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Nail Injuries (cont.)

Nail Injury Prevention

Although most nail injuries are accidents, some precautions can be taken to reduce the chances of this happening.

  • Keep nails trimmed short to keep them from snagging on objects.
  • Always keep the supporting hand out of the potential path of a box cutter or other sharp object.
  • Be careful around machinery or when using hammers.
  • Use door guards to prevent children from accidentally closing doors on their fingers.

Nail Injury Prognosis (Outlook)

Even with proper wound care, a permanent deformity of the nail is common. The nail will grow back, but it may have a groove or dent in it.

  • If part of the fleshy part of the finger was lost, a hook nail may result. This occurs when the nail grows in a hook over the end of the finger or toe. This can sometimes be corrected later with plastic surgery.
  • If the nail was removed, or if there is a large nail bruise, then the injured nail will probably fall off as a new nail grows back. It will take four to six months for a new fingernail to grow back, and 12 months for a new toenail.
  • Infection can occur. This is more common with bite injuries or contaminated wounds. Infection is also a risk for people with diabetes or AIDS, those undergoing chemotherapy, those with poor circulation due to any reason, or those who have other problems that may decrease the ability to fight infection.

Nail Injury Picture

Anatomy of the fingernail. Top: the normal fingernail. Bottom: nail bed laceration with subungual hematoma.
Anatomy of the fingernail. Top: the normal fingernail. Bottom: nail bed laceration with subungual hematoma.

Medically reviewed by Norman Levine, MD; American Board of Dermatology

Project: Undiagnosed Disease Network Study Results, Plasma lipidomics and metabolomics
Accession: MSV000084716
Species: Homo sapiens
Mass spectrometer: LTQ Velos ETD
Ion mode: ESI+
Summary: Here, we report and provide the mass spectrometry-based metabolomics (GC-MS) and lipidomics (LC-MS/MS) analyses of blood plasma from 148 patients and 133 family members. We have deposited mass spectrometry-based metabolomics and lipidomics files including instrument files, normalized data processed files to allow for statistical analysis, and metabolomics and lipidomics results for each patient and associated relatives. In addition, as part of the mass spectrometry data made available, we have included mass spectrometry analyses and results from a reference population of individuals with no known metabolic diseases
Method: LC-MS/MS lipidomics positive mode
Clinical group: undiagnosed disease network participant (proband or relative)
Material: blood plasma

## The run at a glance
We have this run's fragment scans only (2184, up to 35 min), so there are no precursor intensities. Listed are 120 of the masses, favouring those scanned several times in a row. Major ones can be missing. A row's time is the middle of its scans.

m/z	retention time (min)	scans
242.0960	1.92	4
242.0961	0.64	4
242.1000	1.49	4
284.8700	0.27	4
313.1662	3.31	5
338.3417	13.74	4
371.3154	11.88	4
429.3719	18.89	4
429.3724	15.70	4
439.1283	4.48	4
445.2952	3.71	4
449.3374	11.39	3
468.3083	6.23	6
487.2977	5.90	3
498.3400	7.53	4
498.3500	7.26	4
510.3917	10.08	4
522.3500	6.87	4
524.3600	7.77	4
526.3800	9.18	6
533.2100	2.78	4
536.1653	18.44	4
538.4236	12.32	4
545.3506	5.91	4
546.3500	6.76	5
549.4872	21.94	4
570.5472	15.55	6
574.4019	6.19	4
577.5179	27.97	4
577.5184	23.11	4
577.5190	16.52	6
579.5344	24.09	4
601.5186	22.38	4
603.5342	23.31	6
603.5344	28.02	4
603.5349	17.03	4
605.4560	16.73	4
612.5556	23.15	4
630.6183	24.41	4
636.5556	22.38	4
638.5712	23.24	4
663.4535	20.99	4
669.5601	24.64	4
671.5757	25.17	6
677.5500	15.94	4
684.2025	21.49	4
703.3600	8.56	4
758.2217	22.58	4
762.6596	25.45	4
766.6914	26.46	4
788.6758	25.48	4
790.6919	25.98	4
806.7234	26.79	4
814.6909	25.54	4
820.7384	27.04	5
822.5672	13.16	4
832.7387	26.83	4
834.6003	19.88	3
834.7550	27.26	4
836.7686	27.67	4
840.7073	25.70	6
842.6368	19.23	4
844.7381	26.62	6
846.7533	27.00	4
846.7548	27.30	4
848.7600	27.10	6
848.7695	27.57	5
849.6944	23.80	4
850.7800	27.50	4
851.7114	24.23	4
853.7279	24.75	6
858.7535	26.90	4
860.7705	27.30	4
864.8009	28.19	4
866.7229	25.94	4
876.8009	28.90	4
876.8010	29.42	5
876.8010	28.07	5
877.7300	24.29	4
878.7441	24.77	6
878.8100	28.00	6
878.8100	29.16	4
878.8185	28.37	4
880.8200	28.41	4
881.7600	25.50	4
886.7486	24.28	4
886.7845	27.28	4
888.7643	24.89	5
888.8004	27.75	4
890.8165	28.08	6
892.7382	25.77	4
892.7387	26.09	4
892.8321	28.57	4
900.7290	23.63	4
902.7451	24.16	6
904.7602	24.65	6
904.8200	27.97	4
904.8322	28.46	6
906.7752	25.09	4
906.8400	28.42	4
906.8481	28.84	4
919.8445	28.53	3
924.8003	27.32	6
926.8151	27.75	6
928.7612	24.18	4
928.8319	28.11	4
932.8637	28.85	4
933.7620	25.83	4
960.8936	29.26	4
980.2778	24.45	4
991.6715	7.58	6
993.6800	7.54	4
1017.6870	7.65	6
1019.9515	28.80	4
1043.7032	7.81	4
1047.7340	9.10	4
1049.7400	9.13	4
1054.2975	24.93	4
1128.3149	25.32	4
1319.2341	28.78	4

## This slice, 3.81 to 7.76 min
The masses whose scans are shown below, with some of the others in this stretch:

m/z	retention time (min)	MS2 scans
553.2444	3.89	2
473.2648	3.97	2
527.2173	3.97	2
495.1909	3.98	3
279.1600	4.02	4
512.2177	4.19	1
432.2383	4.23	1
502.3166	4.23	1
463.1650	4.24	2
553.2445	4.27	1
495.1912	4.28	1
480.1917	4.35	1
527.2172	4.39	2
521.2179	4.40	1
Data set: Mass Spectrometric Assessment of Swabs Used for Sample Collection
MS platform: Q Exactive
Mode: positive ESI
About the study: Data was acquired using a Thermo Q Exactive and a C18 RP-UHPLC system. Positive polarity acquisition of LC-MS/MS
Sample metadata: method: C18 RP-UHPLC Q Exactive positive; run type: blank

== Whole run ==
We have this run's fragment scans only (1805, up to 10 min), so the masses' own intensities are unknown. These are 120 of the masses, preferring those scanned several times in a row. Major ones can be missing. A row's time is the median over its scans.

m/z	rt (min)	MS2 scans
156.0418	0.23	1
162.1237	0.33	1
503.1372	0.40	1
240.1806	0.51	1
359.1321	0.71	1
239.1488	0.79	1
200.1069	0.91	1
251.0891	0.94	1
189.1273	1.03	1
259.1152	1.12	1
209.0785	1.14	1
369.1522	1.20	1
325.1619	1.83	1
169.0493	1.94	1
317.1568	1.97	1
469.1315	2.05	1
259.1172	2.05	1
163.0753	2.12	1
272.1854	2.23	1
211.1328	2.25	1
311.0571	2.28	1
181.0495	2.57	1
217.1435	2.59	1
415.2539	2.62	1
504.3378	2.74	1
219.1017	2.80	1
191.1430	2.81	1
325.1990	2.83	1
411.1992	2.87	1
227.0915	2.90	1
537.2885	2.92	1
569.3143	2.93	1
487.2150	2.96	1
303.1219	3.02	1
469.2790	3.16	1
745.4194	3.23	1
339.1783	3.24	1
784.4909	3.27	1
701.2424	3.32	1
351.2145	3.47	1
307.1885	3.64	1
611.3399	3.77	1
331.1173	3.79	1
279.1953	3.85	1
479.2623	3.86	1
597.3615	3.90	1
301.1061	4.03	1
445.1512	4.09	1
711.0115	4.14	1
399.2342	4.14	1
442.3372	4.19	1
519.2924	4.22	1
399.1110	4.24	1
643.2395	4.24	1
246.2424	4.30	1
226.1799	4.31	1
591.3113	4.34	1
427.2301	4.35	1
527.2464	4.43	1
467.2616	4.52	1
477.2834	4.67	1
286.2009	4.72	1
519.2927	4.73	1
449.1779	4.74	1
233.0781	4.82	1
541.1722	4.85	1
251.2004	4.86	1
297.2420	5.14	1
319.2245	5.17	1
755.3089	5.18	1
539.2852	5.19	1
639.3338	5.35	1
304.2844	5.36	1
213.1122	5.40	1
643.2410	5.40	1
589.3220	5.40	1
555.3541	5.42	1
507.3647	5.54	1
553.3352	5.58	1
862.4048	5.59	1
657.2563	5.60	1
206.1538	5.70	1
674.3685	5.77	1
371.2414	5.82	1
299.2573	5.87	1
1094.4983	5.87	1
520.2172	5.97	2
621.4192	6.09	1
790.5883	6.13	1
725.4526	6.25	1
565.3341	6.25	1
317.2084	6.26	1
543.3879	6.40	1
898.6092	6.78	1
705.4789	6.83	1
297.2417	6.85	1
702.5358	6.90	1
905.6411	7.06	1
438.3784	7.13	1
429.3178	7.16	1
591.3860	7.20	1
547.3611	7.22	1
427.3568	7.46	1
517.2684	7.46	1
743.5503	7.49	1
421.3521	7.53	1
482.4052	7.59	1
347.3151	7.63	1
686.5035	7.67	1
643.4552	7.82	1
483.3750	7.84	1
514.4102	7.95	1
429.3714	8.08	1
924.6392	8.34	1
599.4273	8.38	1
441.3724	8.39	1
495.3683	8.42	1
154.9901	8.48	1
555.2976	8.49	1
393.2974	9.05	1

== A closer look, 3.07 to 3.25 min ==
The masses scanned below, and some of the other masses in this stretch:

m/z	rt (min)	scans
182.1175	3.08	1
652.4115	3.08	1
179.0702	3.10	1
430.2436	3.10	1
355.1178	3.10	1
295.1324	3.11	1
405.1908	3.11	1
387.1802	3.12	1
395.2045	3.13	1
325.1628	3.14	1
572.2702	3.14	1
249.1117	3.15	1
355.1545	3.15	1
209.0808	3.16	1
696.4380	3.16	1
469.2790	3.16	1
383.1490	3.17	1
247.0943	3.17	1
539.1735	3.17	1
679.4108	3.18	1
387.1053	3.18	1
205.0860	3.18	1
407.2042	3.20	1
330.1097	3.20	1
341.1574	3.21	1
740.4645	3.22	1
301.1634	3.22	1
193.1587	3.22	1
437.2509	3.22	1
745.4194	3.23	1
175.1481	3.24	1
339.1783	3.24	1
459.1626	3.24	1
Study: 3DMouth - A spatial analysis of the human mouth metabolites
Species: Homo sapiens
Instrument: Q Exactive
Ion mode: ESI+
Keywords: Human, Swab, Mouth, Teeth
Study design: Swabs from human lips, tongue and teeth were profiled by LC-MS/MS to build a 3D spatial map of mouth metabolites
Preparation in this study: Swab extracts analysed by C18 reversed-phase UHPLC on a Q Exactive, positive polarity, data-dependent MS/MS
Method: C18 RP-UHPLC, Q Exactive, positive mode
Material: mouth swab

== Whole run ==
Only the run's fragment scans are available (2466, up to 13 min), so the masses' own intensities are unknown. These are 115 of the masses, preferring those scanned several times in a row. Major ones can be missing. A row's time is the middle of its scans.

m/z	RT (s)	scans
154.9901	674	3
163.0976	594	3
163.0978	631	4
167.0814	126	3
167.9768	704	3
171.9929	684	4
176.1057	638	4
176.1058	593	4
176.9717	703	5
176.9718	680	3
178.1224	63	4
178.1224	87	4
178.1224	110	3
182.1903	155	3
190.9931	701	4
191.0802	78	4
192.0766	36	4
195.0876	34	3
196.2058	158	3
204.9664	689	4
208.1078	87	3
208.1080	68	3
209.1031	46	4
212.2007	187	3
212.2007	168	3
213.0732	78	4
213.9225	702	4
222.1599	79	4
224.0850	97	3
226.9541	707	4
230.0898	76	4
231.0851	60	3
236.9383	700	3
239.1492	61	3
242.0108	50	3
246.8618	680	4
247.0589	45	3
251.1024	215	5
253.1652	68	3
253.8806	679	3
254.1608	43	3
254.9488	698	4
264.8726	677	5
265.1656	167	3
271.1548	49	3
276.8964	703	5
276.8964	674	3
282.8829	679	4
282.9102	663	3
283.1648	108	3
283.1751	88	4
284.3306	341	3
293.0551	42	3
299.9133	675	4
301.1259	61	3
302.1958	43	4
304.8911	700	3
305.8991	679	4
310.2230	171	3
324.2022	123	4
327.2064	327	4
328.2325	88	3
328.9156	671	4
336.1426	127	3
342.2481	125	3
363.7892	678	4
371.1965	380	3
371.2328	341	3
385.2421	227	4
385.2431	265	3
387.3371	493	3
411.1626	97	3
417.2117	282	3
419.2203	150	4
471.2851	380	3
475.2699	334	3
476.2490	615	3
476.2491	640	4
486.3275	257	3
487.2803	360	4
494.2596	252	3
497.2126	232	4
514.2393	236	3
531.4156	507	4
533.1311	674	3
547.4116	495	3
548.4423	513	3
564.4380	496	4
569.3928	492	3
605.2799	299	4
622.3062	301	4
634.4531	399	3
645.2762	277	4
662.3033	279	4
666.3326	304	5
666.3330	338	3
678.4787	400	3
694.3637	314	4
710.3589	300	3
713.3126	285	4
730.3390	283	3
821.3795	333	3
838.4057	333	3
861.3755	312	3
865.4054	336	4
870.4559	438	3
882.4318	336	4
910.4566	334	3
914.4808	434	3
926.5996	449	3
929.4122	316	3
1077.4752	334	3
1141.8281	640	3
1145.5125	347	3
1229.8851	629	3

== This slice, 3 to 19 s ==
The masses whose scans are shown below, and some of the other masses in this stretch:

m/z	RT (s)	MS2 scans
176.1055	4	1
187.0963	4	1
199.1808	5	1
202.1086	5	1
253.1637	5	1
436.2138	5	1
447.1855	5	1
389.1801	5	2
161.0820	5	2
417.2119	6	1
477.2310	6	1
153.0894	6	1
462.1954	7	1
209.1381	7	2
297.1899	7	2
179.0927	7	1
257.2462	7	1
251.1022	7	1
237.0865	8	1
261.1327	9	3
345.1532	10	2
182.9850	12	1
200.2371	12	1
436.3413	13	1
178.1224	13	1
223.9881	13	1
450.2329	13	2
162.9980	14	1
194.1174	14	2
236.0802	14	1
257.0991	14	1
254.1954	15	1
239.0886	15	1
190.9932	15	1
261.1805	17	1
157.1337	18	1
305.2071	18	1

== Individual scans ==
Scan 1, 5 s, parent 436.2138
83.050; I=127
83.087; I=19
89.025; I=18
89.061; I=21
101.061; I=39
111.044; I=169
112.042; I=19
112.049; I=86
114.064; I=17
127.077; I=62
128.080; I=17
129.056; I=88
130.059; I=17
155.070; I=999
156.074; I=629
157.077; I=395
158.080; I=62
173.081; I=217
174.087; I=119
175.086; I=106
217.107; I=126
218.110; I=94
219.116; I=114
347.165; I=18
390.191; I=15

REFERENCES:

Adani R, Marcoccio I, Tarallo L. Plast Reconstr Surg. 2003 Oct;112(5):1287-94. Nail lengthening and fingertip amputations.
Boyd R, Libetta C. Emerg Med J. 2002 Mar;19(2):141. Towards evidence based emergency medicine: best BETs from the Manchester Royal Infirmary. Reimplantation of the nail root in fingertip crush injuries in children.
Bristol SG, Verchere CG. J Hand Surg [Am]. 2007 Jan;32(1):124-5. The transverse figure-of-eight suture for securing the nail.
Brown RE. Hand Clin. 2002 Nov;18(4):561-75. Acute nail bed injuries.
Chang J, Vernadakis AJ, McClellan WT.Clin Occup Environ Med. 2006;5(2):413-22, ix. Fingertip injuries.
Evans DM, Bernardis C. J Hand Surg [Br]. 2000 Feb;25(1):58-60. Erratum in: J Hand Surg [Br] 2000 Aug;25(4):414. Bernadis, C [corrected to Bernardis, C]. A new classification for fingertip injuries.
Hallock GG, Lutz DA. J Hand Surg [Am]. 2000 Sep;25(5):979-81. Octyl-2-Cyanoacrylate adhesive for rapid nail plate restoration.
Jellinek NJ. Dermatol Ther. 2007 Jan-Feb;20(1):68-74. Nail surgery: practical tips and treatment options.
Muneuchi G, Tamai M, Igawa K, Kurokawa M, Igawa HH. Ann Plast Surg. 2005 Jun;54(6):604-9. The PNB classification for treatment of fingertip injuries: the boundary between conservative treatment and surgical treatment.
Roser SE, Gellman H. J Hand Surg [Am]. 1999 Nov;24(6):1166-70. Comparison of nail bed repair versus nail trephination for subungual hematomas in children.
Sawabe K, Suzuki S, Miyata A, Kitayama T, Ishikawa K. Ann Plast Surg. 2005 Jun;54(6):673-5. Application of the palmar pocket method for total nail reconstruction without vascular anastomoses.
Seaberg DC, Angelos WJ, Paris PM. Am J Emerg Med. 1991 May;9(3):209-10. Treatment of subungual hematomas with nail trephination: a prospective study.


Medically Reviewed by a Doctor on 8/14/2015
Medical Author:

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